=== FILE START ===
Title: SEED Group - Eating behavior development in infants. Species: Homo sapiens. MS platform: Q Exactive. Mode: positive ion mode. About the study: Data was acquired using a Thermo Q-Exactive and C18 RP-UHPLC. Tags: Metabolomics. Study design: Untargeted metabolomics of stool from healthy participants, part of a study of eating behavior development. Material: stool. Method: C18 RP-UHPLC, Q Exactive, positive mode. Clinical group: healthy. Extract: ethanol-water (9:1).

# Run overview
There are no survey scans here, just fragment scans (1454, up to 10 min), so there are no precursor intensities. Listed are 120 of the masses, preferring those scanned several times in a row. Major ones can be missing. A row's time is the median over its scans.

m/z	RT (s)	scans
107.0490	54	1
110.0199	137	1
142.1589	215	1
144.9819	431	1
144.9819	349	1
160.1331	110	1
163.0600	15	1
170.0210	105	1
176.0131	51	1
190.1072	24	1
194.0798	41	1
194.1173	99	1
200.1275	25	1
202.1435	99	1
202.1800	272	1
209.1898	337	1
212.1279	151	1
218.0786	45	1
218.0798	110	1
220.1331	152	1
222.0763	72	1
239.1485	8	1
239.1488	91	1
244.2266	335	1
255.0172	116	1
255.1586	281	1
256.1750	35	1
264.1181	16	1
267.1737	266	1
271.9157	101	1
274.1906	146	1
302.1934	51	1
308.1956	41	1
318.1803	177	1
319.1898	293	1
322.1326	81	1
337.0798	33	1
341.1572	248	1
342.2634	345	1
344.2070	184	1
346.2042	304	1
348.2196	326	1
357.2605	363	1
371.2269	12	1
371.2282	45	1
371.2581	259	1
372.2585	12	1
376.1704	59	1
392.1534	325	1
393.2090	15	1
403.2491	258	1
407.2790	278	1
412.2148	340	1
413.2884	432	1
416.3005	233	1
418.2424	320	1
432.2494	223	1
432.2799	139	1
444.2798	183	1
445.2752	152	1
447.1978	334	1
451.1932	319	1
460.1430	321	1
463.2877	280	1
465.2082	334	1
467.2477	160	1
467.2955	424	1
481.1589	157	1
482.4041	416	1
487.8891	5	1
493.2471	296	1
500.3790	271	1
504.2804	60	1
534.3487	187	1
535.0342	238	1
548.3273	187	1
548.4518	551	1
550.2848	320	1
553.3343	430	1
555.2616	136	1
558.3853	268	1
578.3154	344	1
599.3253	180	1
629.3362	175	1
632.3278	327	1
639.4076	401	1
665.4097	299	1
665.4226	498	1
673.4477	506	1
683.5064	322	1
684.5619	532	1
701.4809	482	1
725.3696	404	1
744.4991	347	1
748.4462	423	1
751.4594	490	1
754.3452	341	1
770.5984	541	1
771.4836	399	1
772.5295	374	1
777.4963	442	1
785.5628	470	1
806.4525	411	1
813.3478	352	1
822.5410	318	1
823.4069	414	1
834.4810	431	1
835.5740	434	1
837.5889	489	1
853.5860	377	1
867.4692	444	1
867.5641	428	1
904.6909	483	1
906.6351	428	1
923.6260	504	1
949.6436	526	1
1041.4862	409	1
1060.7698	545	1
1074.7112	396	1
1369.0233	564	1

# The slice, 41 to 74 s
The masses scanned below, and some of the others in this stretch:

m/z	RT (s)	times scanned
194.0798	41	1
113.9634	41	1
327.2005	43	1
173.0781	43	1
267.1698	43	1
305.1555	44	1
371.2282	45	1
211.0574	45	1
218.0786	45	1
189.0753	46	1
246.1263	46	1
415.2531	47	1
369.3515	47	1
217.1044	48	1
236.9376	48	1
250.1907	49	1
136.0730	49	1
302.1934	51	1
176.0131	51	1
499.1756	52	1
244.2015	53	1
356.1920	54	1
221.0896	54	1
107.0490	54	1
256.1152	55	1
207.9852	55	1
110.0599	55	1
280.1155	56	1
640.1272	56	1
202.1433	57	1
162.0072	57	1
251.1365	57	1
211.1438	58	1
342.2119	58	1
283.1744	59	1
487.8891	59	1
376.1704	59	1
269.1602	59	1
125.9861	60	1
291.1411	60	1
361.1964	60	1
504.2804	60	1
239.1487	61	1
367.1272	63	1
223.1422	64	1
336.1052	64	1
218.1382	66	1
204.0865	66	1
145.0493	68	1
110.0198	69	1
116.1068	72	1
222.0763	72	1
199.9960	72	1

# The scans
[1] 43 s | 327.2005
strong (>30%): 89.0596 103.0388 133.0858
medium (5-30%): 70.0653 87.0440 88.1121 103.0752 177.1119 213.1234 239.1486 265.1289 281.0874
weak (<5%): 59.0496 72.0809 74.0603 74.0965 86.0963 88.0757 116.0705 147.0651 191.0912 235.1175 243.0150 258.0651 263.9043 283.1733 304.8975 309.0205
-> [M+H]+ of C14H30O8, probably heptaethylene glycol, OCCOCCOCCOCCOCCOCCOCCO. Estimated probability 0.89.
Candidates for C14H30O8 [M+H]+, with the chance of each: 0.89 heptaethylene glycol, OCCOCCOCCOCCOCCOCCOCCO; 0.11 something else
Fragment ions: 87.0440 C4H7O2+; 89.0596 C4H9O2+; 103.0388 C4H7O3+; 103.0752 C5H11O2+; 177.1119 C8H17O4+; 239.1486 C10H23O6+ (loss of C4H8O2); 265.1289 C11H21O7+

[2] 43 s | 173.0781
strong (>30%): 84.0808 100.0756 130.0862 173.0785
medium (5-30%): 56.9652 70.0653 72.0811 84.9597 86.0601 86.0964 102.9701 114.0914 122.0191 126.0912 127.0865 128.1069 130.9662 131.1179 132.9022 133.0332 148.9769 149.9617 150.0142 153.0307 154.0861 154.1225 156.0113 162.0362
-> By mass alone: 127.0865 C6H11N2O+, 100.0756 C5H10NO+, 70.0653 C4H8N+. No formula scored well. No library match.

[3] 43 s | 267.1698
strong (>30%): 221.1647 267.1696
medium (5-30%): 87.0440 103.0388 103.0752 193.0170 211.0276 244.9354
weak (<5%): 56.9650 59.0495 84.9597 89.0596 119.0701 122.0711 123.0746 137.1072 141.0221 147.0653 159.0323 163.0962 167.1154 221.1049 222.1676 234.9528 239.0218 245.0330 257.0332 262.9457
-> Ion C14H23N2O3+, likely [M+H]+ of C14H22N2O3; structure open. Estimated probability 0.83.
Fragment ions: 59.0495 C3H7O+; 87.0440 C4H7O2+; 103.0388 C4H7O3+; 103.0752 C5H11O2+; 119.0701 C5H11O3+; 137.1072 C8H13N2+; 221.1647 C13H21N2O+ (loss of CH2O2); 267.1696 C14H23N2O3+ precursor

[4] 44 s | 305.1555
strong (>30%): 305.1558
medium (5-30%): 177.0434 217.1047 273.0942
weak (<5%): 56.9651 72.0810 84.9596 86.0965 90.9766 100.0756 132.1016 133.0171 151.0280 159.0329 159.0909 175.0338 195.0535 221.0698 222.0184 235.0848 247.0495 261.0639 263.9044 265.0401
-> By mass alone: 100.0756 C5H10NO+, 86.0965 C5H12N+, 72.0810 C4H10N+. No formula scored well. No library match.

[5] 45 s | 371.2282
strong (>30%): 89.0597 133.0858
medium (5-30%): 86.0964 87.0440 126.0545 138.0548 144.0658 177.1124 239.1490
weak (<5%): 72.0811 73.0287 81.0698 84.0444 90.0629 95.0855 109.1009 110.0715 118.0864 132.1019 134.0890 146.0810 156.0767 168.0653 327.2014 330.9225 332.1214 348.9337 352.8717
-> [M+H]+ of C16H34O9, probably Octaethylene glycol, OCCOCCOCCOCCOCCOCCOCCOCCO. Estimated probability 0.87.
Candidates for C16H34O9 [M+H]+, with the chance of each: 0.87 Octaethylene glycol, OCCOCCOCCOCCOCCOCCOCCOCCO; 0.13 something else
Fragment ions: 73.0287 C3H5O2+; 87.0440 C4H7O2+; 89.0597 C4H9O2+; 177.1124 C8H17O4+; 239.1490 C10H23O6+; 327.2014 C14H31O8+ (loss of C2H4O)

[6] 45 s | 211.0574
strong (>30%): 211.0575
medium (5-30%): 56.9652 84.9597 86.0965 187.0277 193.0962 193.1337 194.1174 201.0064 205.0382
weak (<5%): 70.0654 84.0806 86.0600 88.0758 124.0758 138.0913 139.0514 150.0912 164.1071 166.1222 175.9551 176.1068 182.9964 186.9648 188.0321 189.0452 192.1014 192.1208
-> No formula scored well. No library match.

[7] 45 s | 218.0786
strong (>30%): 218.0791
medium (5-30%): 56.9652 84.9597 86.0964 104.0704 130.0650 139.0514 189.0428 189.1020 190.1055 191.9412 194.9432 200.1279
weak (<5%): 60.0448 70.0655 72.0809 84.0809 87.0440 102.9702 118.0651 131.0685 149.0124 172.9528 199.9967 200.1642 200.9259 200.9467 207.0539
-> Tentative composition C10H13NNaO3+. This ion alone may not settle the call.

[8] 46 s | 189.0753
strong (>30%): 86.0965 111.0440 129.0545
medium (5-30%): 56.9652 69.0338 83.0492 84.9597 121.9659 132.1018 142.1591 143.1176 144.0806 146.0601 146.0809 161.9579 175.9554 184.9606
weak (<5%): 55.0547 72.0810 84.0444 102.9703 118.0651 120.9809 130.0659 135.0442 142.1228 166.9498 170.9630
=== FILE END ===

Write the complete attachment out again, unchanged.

Title: SEED Group - Eating behavior development in infants. Species: Homo sapiens. MS platform: Q Exactive. Mode: positive ion mode. About the study: Data was acquired using a Thermo Q-Exactive and C18 RP-UHPLC. Tags: Metabolomics. Study design: Untargeted metabolomics of stool from healthy participants, part of a study of eating behavior development. Material: stool. Method: C18 RP-UHPLC, Q Exactive, positive mode. Clinical group: healthy. Extract: ethanol-water (9:1).

# Run overview
There are no survey scans here, just fragment scans (1454, up to 10 min), so there are no precursor intensities. Listed are 120 of the masses, preferring those scanned several times in a row. Major ones can be missing. A row's time is the median over its scans.

m/z	RT (s)	scans
107.0490	54	1
110.0199	137	1
142.1589	215	1
144.9819	431	1
144.9819	349	1
160.1331	110	1
163.0600	15	1
170.0210	105	1
176.0131	51	1
190.1072	24	1
194.0798	41	1
194.1173	99	1
200.1275	25	1
202.1435	99	1
202.1800	272	1
209.1898	337	1
212.1279	151	1
218.0786	45	1
218.0798	110	1
220.1331	152	1
222.0763	72	1
239.1485	8	1
239.1488	91	1
244.2266	335	1
255.0172	116	1
255.1586	281	1
256.1750	35	1
264.1181	16	1
267.1737	266	1
271.9157	101	1
274.1906	146	1
302.1934	51	1
308.1956	41	1
318.1803	177	1
319.1898	293	1
322.1326	81	1
337.0798	33	1
341.1572	248	1
342.2634	345	1
344.2070	184	1
346.2042	304	1
348.2196	326	1
357.2605	363	1
371.2269	12	1
371.2282	45	1
371.2581	259	1
372.2585	12	1
376.1704	59	1
392.1534	325	1
393.2090	15	1
403.2491	258	1
407.2790	278	1
412.2148	340	1
413.2884	432	1
416.3005	233	1
418.2424	320	1
432.2494	223	1
432.2799	139	1
444.2798	183	1
445.2752	152	1
447.1978	334	1
451.1932	319	1
460.1430	321	1
463.2877	280	1
465.2082	334	1
467.2477	160	1
467.2955	424	1
481.1589	157	1
482.4041	416	1
487.8891	5	1
493.2471	296	1
500.3790	271	1
504.2804	60	1
534.3487	187	1
535.0342	238	1
548.3273	187	1
548.4518	551	1
550.2848	320	1
553.3343	430	1
555.2616	136	1
558.3853	268	1
578.3154	344	1
599.3253	180	1
629.3362	175	1
632.3278	327	1
639.4076	401	1
665.4097	299	1
665.4226	498	1
673.4477	506	1
683.5064	322	1
684.5619	532	1
701.4809	482	1
725.3696	404	1
744.4991	347	1
748.4462	423	1
751.4594	490	1
754.3452	341	1
770.5984	541	1
771.4836	399	1
772.5295	374	1
777.4963	442	1
785.5628	470	1
806.4525	411	1
813.3478	352	1
822.5410	318	1
823.4069	414	1
834.4810	431	1
835.5740	434	1
837.5889	489	1
853.5860	377	1
867.4692	444	1
867.5641	428	1
904.6909	483	1
906.6351	428	1
923.6260	504	1
949.6436	526	1
1041.4862	409	1
1060.7698	545	1
1074.7112	396	1
1369.0233	564	1

# The slice, 41 to 74 s
The masses scanned below, and some of the others in this stretch:

m/z	RT (s)	times scanned
194.0798	41	1
113.9634	41	1
327.2005	43	1
173.0781	43	1
267.1698	43	1
305.1555	44	1
371.2282	45	1
211.0574	45	1
218.0786	45	1
189.0753	46	1
246.1263	46	1
415.2531	47	1
369.3515	47	1
217.1044	48	1
236.9376	48	1
250.1907	49	1
136.0730	49	1
302.1934	51	1
176.0131	51	1
499.1756	52	1
244.2015	53	1
356.1920	54	1
221.0896	54	1
107.0490	54	1
256.1152	55	1
207.9852	55	1
110.0599	55	1
280.1155	56	1
640.1272	56	1
202.1433	57	1
162.0072	57	1
251.1365	57	1
211.1438	58	1
342.2119	58	1
283.1744	59	1
487.8891	59	1
376.1704	59	1
269.1602	59	1
125.9861	60	1
291.1411	60	1
361.1964	60	1
504.2804	60	1
239.1487	61	1
367.1272	63	1
223.1422	64	1
336.1052	64	1
218.1382	66	1
204.0865	66	1
145.0493	68	1
110.0198	69	1
116.1068	72	1
222.0763	72	1
199.9960	72	1

# The scans
[1] 43 s | 327.2005
strong (>30%): 89.0596 103.0388 133.0858
medium (5-30%): 70.0653 87.0440 88.1121 103.0752 177.1119 213.1234 239.1486 265.1289 281.0874
weak (<5%): 59.0496 72.0809 74.0603 74.0965 86.0963 88.0757 116.0705 147.0651 191.0912 235.1175 243.0150 258.0651 263.9043 283.1733 304.8975 309.0205
-> [M+H]+ of C14H30O8, probably heptaethylene glycol, OCCOCCOCCOCCOCCOCCOCCO. Estimated probability 0.89.
Candidates for C14H30O8 [M+H]+, with the chance of each: 0.89 heptaethylene glycol, OCCOCCOCCOCCOCCOCCOCCO; 0.11 something else
Fragment ions: 87.0440 C4H7O2+; 89.0596 C4H9O2+; 103.0388 C4H7O3+; 103.0752 C5H11O2+; 177.1119 C8H17O4+; 239.1486 C10H23O6+ (loss of C4H8O2); 265.1289 C11H21O7+

[2] 43 s | 173.0781
strong (>30%): 84.0808 100.0756 130.0862 173.0785
medium (5-30%): 56.9652 70.0653 72.0811 84.9597 86.0601 86.0964 102.9701 114.0914 122.0191 126.0912 127.0865 128.1069 130.9662 131.1179 132.9022 133.0332 148.9769 149.9617 150.0142 153.0307 154.0861 154.1225 156.0113 162.0362
-> By mass alone: 127.0865 C6H11N2O+, 100.0756 C5H10NO+, 70.0653 C4H8N+. No formula scored well. No library match.

[3] 43 s | 267.1698
strong (>30%): 221.1647 267.1696
medium (5-30%): 87.0440 103.0388 103.0752 193.0170 211.0276 244.9354
weak (<5%): 56.9650 59.0495 84.9597 89.0596 119.0701 122.0711 123.0746 137.1072 141.0221 147.0653 159.0323 163.0962 167.1154 221.1049 222.1676 234.9528 239.0218 245.0330 257.0332 262.9457
-> Ion C14H23N2O3+, likely [M+H]+ of C14H22N2O3; structure open. Estimated probability 0.83.
Fragment ions: 59.0495 C3H7O+; 87.0440 C4H7O2+; 103.0388 C4H7O3+; 103.0752 C5H11O2+; 119.0701 C5H11O3+; 137.1072 C8H13N2+; 221.1647 C13H21N2O+ (loss of CH2O2); 267.1696 C14H23N2O3+ precursor

[4] 44 s | 305.1555
strong (>30%): 305.1558
medium (5-30%): 177.0434 217.1047 273.0942
weak (<5%): 56.9651 72.0810 84.9596 86.0965 90.9766 100.0756 132.1016 133.0171 151.0280 159.0329 159.0909 175.0338 195.0535 221.0698 222.0184 235.0848 247.0495 261.0639 263.9044 265.0401
-> By mass alone: 100.0756 C5H10NO+, 86.0965 C5H12N+, 72.0810 C4H10N+. No formula scored well. No library match.

[5] 45 s | 371.2282
strong (>30%): 89.0597 133.0858
medium (5-30%): 86.0964 87.0440 126.0545 138.0548 144.0658 177.1124 239.1490
weak (<5%): 72.0811 73.0287 81.0698 84.0444 90.0629 95.0855 109.1009 110.0715 118.0864 132.1019 134.0890 146.0810 156.0767 168.0653 327.2014 330.9225 332.1214 348.9337 352.8717
-> [M+H]+ of C16H34O9, probably Octaethylene glycol, OCCOCCOCCOCCOCCOCCOCCOCCO. Estimated probability 0.87.
Candidates for C16H34O9 [M+H]+, with the chance of each: 0.87 Octaethylene glycol, OCCOCCOCCOCCOCCOCCOCCOCCO; 0.13 something else
Fragment ions: 73.0287 C3H5O2+; 87.0440 C4H7O2+; 89.0597 C4H9O2+; 177.1124 C8H17O4+; 239.1490 C10H23O6+; 327.2014 C14H31O8+ (loss of C2H4O)

[6] 45 s | 211.0574
strong (>30%): 211.0575
medium (5-30%): 56.9652 84.9597 86.0965 187.0277 193.0962 193.1337 194.1174 201.0064 205.0382
weak (<5%): 70.0654 84.0806 86.0600 88.0758 124.0758 138.0913 139.0514 150.0912 164.1071 166.1222 175.9551 176.1068 182.9964 186.9648 188.0321 189.0452 192.1014 192.1208
-> No formula scored well. No library match.

[7] 45 s | 218.0786
strong (>30%): 218.0791
medium (5-30%): 56.9652 84.9597 86.0964 104.0704 130.0650 139.0514 189.0428 189.1020 190.1055 191.9412 194.9432 200.1279
weak (<5%): 60.0448 70.0655 72.0809 84.0809 87.0440 102.9702 118.0651 131.0685 149.0124 172.9528 199.9967 200.1642 200.9259 200.9467 207.0539
-> Tentative composition C10H13NNaO3+. This ion alone may not settle the call.

[8] 46 s | 189.0753
strong (>30%): 86.0965 111.0440 129.0545
medium (5-30%): 56.9652 69.0338 83.0492 84.9597 121.9659 132.1018 142.1591 143.1176 144.0806 146.0601 146.0809 161.9579 175.9554 184.9606
weak (<5%): 55.0547 72.0810 84.0444 102.9703 118.0651 120.9809 130.0659 135.0442 142.1228 166.9498 170.9630